"Think Like a Grandmaster" by Alexander Kotov

  • GM BryanSmith
  • | Mar 5, 2013

This week I will be analyzing the well-known book by Alexander Kotov, Think Like a Grandmaster. This was the first part of a three-part series - the other two books being Play Like a Grandmaster and Train Like a Grandmaster.

Kotov - and this book itself - have been a little controversial in the chess world. Partly because Kotov was a bit of a Soviet toady, but also because many chess players disagree with his belief that a player's strength depends on how organized is his thinking. I also doubt that most strong chess players think in such a rigid and computer-like way as Kotov suggests that one should aspire to. Nevertheless, I still think it is a good book and was very influential for me.

Where I got it

I got this book a very long time ago - I don't know where. I think I was in a particularly obsessive phase when I was reading it, because I highlighted many parts of it and also underlined things. I can remember writing things that later seemed to me to be stupid, which caused me to cover them up with white-out.

What's good about it

However you feel about Kotov's method of thinking, I am sure that you would find that this book really has a huge amount of instructive material in it, as well as good advice. He really does a good job of quite honestly showing what it is that makes a player strong or weak. The second chapter, on positional judgment, is one of the best - he uses excellently-chosen examples to illustrate instructive decisions by strong players in archetypal middlegame positions.

The first chapter, which is about the analysis of variations, is the one which has caused the most criticism. Kotov begins by showing examples of faulty analysis - thinking in circles, analyzing the same variations over and over again, or viewing the position un-concretely, without any analysis at all. He says that he too had a serious inability to analyze, and only became a grandmaster once he improved in that aspect. He goes on to discuss the technique of analysis in minutiae, including the selection of candidate moves, the order in which the moves should be analyzed, and so on.

I really doubt that most top-level players analyze in such a rigid manner - selecting and counting the candidate moves and analyzing each one separately without any "leaps of thought". Additionally, I think a large part of successful analysis is not so much how organized is a player's thinking, but rather their ability to analyze the right candidate moves, based on pattern recognition. Quite often I see that weaker players will analyze moves which stronger players discard quickly or don't even consider.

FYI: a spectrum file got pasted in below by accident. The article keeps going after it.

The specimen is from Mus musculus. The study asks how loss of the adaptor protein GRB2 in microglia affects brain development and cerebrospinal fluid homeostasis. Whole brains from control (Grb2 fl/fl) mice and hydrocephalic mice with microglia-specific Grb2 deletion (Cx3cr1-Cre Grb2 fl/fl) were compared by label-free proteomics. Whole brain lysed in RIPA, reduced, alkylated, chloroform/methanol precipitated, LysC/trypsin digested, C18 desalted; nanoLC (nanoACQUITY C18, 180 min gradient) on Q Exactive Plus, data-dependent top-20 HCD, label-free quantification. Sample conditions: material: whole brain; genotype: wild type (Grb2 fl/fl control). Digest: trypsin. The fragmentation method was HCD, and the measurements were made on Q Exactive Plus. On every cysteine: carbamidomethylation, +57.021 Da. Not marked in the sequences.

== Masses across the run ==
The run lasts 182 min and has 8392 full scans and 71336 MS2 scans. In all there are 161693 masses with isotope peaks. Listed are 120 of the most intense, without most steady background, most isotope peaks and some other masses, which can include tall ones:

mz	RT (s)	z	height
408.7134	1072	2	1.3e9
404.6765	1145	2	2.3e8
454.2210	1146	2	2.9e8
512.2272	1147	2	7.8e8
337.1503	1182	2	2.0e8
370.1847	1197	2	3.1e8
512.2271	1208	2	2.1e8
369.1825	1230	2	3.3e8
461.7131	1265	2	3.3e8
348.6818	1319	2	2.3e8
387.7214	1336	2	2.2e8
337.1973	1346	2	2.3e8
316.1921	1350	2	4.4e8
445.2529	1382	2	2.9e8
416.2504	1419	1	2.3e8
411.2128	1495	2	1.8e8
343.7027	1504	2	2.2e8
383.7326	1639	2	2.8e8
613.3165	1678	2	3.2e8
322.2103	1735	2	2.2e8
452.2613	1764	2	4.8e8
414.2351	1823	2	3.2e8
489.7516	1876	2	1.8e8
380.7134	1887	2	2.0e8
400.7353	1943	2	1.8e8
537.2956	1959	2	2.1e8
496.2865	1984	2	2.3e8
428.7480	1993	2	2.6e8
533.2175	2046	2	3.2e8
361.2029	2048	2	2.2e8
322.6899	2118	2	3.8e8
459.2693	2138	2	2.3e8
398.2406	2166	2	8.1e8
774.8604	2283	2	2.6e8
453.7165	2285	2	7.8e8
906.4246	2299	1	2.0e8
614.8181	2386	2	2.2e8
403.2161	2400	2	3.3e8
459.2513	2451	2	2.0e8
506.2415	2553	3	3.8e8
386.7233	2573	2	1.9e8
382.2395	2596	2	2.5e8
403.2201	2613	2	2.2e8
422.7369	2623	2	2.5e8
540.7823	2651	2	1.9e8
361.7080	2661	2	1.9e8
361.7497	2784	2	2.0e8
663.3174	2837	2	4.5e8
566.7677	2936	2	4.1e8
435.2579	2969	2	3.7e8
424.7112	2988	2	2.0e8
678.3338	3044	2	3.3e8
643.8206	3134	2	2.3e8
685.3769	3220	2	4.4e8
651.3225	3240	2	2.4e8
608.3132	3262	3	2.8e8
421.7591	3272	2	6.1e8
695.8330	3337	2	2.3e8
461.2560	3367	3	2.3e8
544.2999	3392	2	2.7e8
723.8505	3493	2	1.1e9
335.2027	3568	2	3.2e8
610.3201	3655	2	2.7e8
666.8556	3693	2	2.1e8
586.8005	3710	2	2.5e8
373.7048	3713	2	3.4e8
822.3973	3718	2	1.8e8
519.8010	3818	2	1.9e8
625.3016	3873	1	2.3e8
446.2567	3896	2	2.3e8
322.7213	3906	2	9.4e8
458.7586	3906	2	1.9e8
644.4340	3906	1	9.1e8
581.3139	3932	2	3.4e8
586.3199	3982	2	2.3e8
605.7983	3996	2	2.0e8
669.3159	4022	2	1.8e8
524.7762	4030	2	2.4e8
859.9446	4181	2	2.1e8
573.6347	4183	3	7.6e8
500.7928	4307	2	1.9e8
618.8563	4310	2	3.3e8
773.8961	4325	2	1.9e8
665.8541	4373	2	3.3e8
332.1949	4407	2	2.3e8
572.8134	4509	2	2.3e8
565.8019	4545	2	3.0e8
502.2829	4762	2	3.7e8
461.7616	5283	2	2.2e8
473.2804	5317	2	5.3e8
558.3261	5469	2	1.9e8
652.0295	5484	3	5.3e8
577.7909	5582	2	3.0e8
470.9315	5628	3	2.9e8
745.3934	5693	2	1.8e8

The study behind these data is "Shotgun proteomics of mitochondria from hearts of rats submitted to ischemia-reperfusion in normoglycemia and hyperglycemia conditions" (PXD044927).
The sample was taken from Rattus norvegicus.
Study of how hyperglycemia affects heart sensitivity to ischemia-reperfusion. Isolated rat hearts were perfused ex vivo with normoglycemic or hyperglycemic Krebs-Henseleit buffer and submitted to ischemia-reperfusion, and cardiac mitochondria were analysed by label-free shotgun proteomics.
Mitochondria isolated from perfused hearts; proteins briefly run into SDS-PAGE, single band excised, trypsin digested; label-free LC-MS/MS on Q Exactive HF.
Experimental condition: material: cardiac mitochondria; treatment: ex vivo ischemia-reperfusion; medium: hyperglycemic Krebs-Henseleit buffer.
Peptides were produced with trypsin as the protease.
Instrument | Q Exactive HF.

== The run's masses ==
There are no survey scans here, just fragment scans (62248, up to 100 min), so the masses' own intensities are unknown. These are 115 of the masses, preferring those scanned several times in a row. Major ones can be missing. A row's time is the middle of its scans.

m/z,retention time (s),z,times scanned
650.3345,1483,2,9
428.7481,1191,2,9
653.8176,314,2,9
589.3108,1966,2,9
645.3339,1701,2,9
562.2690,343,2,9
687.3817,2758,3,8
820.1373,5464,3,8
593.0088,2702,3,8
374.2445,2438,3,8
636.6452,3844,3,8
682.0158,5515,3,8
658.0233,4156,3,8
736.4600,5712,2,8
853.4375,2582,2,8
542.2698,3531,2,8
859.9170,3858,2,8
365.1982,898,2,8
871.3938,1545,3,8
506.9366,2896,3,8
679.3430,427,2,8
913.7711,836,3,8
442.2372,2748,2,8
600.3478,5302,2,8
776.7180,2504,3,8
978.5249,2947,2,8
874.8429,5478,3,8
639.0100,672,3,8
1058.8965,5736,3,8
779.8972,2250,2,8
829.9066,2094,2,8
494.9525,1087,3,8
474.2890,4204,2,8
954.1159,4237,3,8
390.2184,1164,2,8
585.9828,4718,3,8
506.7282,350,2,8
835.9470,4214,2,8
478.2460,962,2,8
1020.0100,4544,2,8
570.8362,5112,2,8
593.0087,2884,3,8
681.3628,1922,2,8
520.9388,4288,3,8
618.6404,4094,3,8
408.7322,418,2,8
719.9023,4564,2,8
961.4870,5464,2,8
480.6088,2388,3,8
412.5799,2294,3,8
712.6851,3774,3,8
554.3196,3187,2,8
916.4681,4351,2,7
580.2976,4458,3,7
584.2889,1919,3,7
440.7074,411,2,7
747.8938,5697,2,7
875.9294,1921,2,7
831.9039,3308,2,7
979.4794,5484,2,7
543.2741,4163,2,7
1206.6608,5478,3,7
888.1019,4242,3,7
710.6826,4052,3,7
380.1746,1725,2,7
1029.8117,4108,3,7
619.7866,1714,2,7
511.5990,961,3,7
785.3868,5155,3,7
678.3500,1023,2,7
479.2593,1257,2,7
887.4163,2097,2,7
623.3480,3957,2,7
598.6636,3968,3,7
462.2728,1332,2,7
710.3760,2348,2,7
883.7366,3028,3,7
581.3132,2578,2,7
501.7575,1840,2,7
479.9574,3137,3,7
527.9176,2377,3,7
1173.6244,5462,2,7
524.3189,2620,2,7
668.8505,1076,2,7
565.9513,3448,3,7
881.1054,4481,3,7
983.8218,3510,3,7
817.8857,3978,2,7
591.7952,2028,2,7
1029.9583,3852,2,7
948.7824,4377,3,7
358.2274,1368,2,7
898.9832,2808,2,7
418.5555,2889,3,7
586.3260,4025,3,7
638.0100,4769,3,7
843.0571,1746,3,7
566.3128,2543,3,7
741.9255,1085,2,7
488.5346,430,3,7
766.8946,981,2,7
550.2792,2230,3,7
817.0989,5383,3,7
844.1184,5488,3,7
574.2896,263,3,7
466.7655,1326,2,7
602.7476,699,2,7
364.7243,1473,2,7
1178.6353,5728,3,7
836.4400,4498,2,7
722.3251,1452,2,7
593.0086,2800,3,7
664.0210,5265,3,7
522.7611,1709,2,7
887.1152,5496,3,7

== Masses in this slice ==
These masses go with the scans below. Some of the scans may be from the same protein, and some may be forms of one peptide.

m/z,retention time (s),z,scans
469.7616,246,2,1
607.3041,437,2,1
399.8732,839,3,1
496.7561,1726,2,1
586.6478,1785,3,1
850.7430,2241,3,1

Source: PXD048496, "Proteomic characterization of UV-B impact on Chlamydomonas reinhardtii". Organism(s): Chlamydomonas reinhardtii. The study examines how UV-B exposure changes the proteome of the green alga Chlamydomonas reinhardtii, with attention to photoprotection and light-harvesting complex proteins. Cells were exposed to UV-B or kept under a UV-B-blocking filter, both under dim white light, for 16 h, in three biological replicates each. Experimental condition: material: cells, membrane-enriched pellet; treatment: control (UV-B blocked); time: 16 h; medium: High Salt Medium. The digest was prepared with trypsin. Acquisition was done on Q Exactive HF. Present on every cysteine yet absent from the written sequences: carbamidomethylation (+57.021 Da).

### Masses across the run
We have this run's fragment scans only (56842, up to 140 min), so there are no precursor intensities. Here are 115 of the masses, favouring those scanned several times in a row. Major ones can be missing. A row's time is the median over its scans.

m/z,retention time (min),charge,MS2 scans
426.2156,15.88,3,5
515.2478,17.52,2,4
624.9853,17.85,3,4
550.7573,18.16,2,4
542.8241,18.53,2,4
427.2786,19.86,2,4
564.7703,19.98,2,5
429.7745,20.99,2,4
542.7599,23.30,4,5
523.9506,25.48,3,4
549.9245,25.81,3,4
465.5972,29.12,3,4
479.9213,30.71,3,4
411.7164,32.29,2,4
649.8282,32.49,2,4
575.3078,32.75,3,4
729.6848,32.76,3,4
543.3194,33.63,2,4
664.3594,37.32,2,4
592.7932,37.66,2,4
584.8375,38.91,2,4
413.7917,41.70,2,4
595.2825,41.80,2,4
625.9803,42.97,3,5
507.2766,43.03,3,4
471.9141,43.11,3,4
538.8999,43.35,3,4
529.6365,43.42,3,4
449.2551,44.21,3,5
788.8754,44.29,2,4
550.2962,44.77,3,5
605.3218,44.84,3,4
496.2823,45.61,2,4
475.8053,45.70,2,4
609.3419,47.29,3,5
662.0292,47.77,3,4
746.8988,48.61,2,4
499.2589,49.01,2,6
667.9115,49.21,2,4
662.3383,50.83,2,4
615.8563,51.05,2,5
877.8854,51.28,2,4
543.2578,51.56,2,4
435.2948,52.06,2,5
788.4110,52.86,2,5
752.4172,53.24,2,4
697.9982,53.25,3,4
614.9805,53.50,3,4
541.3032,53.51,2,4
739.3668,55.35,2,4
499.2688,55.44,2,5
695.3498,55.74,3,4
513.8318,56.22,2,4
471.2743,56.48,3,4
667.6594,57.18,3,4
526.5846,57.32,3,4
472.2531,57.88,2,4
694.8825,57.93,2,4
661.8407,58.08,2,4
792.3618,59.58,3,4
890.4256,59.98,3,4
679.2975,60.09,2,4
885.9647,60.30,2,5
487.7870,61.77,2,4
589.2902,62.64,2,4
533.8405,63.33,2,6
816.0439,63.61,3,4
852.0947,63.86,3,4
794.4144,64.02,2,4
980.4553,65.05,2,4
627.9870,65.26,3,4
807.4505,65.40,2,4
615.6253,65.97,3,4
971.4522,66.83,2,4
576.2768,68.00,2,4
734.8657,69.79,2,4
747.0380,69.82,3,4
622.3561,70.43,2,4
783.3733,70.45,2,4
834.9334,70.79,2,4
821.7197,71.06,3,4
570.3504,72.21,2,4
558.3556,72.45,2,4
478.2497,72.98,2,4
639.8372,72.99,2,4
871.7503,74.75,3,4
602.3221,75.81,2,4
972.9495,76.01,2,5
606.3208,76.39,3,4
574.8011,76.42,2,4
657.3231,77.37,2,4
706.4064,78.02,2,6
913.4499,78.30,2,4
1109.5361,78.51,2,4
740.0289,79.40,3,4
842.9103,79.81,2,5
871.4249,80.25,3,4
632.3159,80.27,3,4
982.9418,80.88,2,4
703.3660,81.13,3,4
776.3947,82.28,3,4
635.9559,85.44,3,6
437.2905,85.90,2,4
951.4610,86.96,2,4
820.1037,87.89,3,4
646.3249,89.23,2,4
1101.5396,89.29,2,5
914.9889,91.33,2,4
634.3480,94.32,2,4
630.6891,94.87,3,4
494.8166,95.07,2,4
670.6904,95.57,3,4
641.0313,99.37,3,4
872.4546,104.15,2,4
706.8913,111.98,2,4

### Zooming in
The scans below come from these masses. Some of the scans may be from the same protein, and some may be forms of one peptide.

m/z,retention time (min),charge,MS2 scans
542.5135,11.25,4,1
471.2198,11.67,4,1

There is a problem with Kotov's method of analysis. In many positions, you don't know all the candidate moves until you understand the position better. And quite often, a general positional assessment is not enough to sufficiently understand the position. Usually you need to actually look at possible variations to understand the position - and then later you will begin to see candidate moves that would not otherwise occur to you at the outset. In almost all complicated positions this is the case, unless the moves are very forcing.

Nevertheless, things like circular thought and vague thinking are a problem. I am not sure it is so much a problem of chess strength as it is of form. For example, one tournament I am thinking clearly and concentrating well - I trust my analysis, I don't backtrack, and I remember the variations I calculated and their assessments. Another tournament my head is full of confusion, I am mixing up variations and forgetting what I calculated. But I am still the same person - probably the bad form has to do with life events or other factors. If I manage to make my thinking persistently clear and organized, then it would be like I am constantly in good form - but it wouldn't raise my "class" in chess, for which better understanding or more knowledge is necessary.

So, while learning to analyze in a more organized way is something everyone should work at, I don't think it is really the source of chess strength. I think that has more to do with the selection of candidate moves. Of course, the whole book is not about the "tree of analysis". A large part of the first chapter is devoted to elements of chess thought which are not specifically part of the method of analysis. Kotov addresses such questions as whether to recheck your analysis, whether to trust your opponent, how to deal with situations where you have multiple possible wins, and when to analyze at all. He also discusses how to handle time pressure, and even whether to sit at the board when it is your opponent's move or not!